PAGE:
star this property answer text <p>We do not track homelessness at Jobcentre level so the assessment asked for is not available, but statutory homelessness and rough sleeping figures for Croydon are available within Ministry for Housing, Communities and Local Government’s homelessness statistical release: <a href="https://www.gov.uk/government/statistical-data-sets/live-tables-on-homelessness" target="_blank">https://www.gov.uk/government/statistical-data-sets/live-tables-on-homelessness</a>.</p><p><strong> </strong></p><p>The causes of homelessness are numerous, varied and complex.. A joint study between the Department and the Ministry for Housing, Communities and Local Government, has shown that there is not a direct causal link between welfare and homelessness. This report was published on 25 March 2019 and can be found at: <a href="https://www.gov.uk/government/publications/causes-of-homelessness-and-rough-sleeping-feasibility-study" target="_blank">https://www.gov.uk/government/publications/causes-of-homelessness-and-rough-sleeping-feasibility-study</a>. Attributing homelessness to a single Governmental policy would simplify the issue, and this approach would wrongly deny it the multi-faceted approach which we’re committed to delivering.</p><p> </p><p>It is our priority to ensure that those who are homeless, or at risk of homelessness, get the appropriate support to stabilise their lives and move into work. We have provided around £1 billion in Discretionary Housing Payment funding since 2011 to protect the most vulnerable claimants.</p><p> </p><p>There is a range of support available for people who are homeless or at risk of homelessness, such as access to Alternative Payment Arrangements, easements to work-search requirements and partnerships between Jobcentres and homeless charities and housing services. By law, work coaches in England must offer a voluntary referral to claimants they consider may be homeless or threatened with homelessness to a Local Housing Authority.</p><p> </p><p>Data on homelessness by local authority level, provided by the Ministry for Housing, Communities and Local Government, is available at: <a href="https://www.gov.uk/government/collections/homelessness-statistics" target="_blank">https://www.gov.uk/government/collections/homelessness-statistics</a>.</p>
star this property answering member constituency Colchester more like this
star this property answering member printed Will Quince more like this
star this property question first answered
less than 2019-04-10T12:03:09.42Zmore like thismore than 2019-04-10T12:03:09.42Z
star this property answering member
4423
star this property label Biography information for Will Quince remove filter
star this property tabling member
4268
unstar this property label Biography information for Mr Steve Reed more like this
1110402
star this property registered interest false more like this
star this property date less than 2019-04-08more like thismore than 2019-04-08
star this property answering body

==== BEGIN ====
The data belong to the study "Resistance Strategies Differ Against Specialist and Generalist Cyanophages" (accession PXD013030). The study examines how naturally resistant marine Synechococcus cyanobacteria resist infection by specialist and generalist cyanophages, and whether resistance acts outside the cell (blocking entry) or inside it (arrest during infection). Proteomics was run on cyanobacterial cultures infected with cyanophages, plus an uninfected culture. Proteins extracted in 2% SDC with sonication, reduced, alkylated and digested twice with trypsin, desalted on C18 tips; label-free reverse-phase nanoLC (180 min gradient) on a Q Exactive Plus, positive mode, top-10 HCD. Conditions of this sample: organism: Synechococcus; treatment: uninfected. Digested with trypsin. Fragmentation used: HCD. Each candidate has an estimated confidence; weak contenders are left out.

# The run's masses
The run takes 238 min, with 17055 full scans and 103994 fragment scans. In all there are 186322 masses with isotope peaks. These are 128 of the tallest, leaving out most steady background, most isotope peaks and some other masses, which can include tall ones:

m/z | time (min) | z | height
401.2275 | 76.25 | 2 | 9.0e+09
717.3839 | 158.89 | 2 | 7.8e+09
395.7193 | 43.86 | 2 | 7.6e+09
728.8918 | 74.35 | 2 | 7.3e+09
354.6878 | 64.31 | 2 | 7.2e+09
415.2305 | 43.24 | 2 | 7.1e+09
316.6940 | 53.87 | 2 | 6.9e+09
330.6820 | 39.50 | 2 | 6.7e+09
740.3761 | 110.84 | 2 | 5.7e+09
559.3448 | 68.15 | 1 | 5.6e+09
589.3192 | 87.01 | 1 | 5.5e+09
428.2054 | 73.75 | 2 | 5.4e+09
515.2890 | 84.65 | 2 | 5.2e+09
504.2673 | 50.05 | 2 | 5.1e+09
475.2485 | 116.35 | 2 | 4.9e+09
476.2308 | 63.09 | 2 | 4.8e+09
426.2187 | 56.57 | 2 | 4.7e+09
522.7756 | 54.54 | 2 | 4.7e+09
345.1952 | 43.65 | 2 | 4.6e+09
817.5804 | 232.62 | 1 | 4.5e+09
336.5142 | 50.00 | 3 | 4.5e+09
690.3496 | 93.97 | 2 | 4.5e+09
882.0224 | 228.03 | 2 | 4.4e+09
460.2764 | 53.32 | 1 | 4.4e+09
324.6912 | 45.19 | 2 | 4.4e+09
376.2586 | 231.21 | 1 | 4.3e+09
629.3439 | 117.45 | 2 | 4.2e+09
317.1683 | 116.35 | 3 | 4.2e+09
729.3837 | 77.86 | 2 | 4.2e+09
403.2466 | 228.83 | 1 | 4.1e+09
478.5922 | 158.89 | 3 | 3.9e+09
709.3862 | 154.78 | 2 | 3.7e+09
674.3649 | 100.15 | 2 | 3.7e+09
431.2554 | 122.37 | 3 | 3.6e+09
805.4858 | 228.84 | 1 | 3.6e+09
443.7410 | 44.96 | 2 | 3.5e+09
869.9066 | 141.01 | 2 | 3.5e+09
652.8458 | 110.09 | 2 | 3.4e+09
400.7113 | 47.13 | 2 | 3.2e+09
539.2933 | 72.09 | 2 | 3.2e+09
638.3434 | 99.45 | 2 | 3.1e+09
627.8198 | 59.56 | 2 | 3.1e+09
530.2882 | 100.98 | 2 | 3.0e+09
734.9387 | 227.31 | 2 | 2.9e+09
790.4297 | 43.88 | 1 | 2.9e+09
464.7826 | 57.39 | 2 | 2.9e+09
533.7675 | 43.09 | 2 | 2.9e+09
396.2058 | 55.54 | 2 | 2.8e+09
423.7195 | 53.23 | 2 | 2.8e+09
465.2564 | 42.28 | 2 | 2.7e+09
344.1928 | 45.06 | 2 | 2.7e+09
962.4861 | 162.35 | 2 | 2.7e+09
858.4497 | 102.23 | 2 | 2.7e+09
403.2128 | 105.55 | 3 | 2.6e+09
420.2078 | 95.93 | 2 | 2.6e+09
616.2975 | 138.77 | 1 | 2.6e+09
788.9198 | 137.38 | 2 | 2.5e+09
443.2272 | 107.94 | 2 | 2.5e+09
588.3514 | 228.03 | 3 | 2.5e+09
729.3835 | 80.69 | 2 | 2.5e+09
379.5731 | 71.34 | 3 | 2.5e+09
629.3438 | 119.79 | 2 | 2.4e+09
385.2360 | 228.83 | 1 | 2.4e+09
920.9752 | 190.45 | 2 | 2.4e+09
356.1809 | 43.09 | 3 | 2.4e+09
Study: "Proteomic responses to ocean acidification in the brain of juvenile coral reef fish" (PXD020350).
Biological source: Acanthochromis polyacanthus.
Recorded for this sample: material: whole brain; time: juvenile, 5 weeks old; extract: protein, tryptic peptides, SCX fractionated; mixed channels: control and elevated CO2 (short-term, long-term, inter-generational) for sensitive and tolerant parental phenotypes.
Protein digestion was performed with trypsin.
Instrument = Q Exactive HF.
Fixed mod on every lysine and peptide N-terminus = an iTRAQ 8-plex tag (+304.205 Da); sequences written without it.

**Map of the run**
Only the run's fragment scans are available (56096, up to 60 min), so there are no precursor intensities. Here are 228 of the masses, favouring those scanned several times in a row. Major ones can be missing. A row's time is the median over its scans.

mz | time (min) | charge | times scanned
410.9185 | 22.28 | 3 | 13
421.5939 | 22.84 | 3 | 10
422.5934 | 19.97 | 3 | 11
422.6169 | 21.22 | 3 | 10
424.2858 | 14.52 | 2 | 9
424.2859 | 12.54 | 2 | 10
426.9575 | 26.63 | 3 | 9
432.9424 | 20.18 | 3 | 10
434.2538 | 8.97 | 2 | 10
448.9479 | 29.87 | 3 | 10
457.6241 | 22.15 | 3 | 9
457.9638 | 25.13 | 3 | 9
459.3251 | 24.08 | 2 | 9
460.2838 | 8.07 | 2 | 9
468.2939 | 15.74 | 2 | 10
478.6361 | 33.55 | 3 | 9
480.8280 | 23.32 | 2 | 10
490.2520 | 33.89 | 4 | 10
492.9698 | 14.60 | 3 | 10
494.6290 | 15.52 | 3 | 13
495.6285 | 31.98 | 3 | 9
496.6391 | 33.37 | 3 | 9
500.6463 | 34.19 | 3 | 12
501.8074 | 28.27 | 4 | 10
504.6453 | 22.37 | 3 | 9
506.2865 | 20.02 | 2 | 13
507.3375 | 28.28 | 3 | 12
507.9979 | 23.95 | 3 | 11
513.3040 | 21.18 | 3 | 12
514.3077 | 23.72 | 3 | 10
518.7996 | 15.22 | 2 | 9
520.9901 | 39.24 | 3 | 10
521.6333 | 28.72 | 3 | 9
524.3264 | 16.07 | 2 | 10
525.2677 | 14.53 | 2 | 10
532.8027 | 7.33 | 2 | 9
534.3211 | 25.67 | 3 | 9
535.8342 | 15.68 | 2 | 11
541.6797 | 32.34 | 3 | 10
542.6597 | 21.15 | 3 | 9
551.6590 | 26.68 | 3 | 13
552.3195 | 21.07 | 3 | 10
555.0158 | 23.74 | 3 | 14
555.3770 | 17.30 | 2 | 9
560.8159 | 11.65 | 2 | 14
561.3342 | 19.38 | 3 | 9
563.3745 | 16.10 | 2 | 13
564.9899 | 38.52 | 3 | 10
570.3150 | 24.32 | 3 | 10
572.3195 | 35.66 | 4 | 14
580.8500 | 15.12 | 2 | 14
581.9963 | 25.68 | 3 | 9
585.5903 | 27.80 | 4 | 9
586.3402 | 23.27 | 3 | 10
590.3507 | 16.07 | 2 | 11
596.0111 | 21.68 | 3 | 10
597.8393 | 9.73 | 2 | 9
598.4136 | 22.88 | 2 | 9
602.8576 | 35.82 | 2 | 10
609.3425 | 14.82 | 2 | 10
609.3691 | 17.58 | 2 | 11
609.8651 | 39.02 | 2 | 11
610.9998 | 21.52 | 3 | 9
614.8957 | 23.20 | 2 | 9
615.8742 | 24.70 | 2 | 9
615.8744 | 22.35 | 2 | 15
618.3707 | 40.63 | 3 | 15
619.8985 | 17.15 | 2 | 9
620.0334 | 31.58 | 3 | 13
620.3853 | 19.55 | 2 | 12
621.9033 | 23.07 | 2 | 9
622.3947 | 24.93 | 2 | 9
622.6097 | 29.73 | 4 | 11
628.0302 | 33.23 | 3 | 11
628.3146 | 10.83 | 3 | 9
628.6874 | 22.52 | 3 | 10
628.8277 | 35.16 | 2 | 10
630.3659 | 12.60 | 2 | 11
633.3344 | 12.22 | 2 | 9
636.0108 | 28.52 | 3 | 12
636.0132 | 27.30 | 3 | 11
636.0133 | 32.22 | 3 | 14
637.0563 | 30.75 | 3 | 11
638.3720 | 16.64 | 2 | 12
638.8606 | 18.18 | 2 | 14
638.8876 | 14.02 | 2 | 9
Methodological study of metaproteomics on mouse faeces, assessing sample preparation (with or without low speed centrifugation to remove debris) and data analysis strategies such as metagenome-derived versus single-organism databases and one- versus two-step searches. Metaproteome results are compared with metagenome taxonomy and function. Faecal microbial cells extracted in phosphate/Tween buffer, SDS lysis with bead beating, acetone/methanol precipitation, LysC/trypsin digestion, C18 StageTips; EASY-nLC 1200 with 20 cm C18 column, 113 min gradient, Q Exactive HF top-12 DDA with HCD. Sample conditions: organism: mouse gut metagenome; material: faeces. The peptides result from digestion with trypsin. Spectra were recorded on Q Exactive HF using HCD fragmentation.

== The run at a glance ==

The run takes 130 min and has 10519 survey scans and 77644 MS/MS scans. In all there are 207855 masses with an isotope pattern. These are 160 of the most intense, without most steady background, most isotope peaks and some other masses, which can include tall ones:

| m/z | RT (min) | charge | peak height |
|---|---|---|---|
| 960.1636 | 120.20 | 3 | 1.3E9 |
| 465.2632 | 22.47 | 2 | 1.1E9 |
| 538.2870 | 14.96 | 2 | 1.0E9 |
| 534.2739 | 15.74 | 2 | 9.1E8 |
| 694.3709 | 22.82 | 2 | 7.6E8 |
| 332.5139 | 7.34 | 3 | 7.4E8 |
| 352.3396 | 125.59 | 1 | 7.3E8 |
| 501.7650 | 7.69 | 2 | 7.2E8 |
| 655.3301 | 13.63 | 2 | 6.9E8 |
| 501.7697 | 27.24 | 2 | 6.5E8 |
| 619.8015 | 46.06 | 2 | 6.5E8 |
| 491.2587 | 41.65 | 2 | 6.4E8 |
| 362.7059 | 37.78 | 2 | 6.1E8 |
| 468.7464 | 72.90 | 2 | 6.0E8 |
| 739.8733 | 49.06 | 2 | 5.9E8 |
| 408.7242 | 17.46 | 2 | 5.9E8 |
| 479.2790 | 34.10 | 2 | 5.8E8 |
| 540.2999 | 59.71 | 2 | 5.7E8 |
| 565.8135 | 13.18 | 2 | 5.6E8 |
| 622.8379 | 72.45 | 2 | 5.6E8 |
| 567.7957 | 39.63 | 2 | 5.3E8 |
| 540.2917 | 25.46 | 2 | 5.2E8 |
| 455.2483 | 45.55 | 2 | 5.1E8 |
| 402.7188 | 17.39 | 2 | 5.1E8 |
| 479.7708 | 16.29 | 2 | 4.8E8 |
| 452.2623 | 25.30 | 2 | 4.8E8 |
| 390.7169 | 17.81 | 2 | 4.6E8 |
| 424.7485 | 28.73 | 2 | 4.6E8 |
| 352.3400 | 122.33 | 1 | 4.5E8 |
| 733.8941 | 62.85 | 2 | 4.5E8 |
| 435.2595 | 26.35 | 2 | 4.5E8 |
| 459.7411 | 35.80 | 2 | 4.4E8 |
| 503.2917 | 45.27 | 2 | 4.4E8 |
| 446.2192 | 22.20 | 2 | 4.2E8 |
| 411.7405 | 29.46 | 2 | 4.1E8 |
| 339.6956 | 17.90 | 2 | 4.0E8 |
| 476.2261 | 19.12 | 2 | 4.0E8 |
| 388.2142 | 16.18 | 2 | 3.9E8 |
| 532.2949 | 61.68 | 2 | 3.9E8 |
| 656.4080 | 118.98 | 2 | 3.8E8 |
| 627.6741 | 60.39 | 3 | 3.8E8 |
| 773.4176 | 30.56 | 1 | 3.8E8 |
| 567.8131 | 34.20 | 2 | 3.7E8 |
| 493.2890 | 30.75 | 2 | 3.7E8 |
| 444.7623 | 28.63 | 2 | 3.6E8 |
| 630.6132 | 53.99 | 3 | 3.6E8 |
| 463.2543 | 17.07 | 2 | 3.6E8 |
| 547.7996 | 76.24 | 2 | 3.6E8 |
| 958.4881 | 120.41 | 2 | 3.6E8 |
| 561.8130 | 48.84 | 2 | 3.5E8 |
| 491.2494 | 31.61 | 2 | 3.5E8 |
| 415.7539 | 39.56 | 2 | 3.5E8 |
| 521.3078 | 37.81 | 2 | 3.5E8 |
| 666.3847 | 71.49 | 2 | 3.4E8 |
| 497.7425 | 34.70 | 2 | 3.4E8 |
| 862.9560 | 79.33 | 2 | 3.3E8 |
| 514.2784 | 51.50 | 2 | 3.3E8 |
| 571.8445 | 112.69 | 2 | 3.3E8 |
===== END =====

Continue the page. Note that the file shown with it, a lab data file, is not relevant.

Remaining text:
Department for Work and Pensions more like this
star this property answering dept id 29 more like this
unstar this property answering dept short name Work and Pensions more like this
star this property answering dept sort name Work and Pensions remove filter
star this property hansard heading Universal Credit: Croydon more like this
star this property house id 1 more like this
star this property legislature
25259
star this property pref label House of Commons more like this
star this property question text To ask the Secretary of State for Work and Pensions, what recent assessment she had made of the effect of the roll out of universal credit on levels of foodbank use in the London borough of Croydon. more like this
star this property tabling member constituency Croydon North more like this
star this property tabling member printed
Mr Steve Reed remove filter
star this property uin 242146 more like this
star this property answer
answer
unstar this property is ministerial correction false more like this
star this property date of answer less than 2019-04-11more like thismore than 2019-04-11
star this property answer text <p>The Department does not keep official statistics on food bank use, so the assessment requested is not available. Some food aid providers, such as the Trussell Trust, produce statistics on the number of food parcels distributed, but the Government has no plans to require individual food banks to keep records as this would place a significant burden on charitable and voluntary organisations.</p><p> </p><p>We have always said there are many reasons why people use foodbanks. We have listened to feedback on how we can support our claimants and acted quickly, making improvements such as extending advances, removing waiting days, and introducing housing benefit run on. These changes are giving support to vulnerable people who need it most, whilst at the same time helping people get into work faster.</p><p><strong> </strong></p> more like this
star this property answering member constituency Colchester more like this
star this property answering member printed Will Quince more like this
star this property question first answered
less than 2019-04-11T16:05:01.087Zmore like thismore than 2019-04-11T16:05:01.087Z
star this property answering member
4423
star this property label Biography information for Will Quince remove filter
star this property tabling member
4268
unstar this property label Biography information for Mr Steve Reed more like this
1121462
star this property registered interest false more like this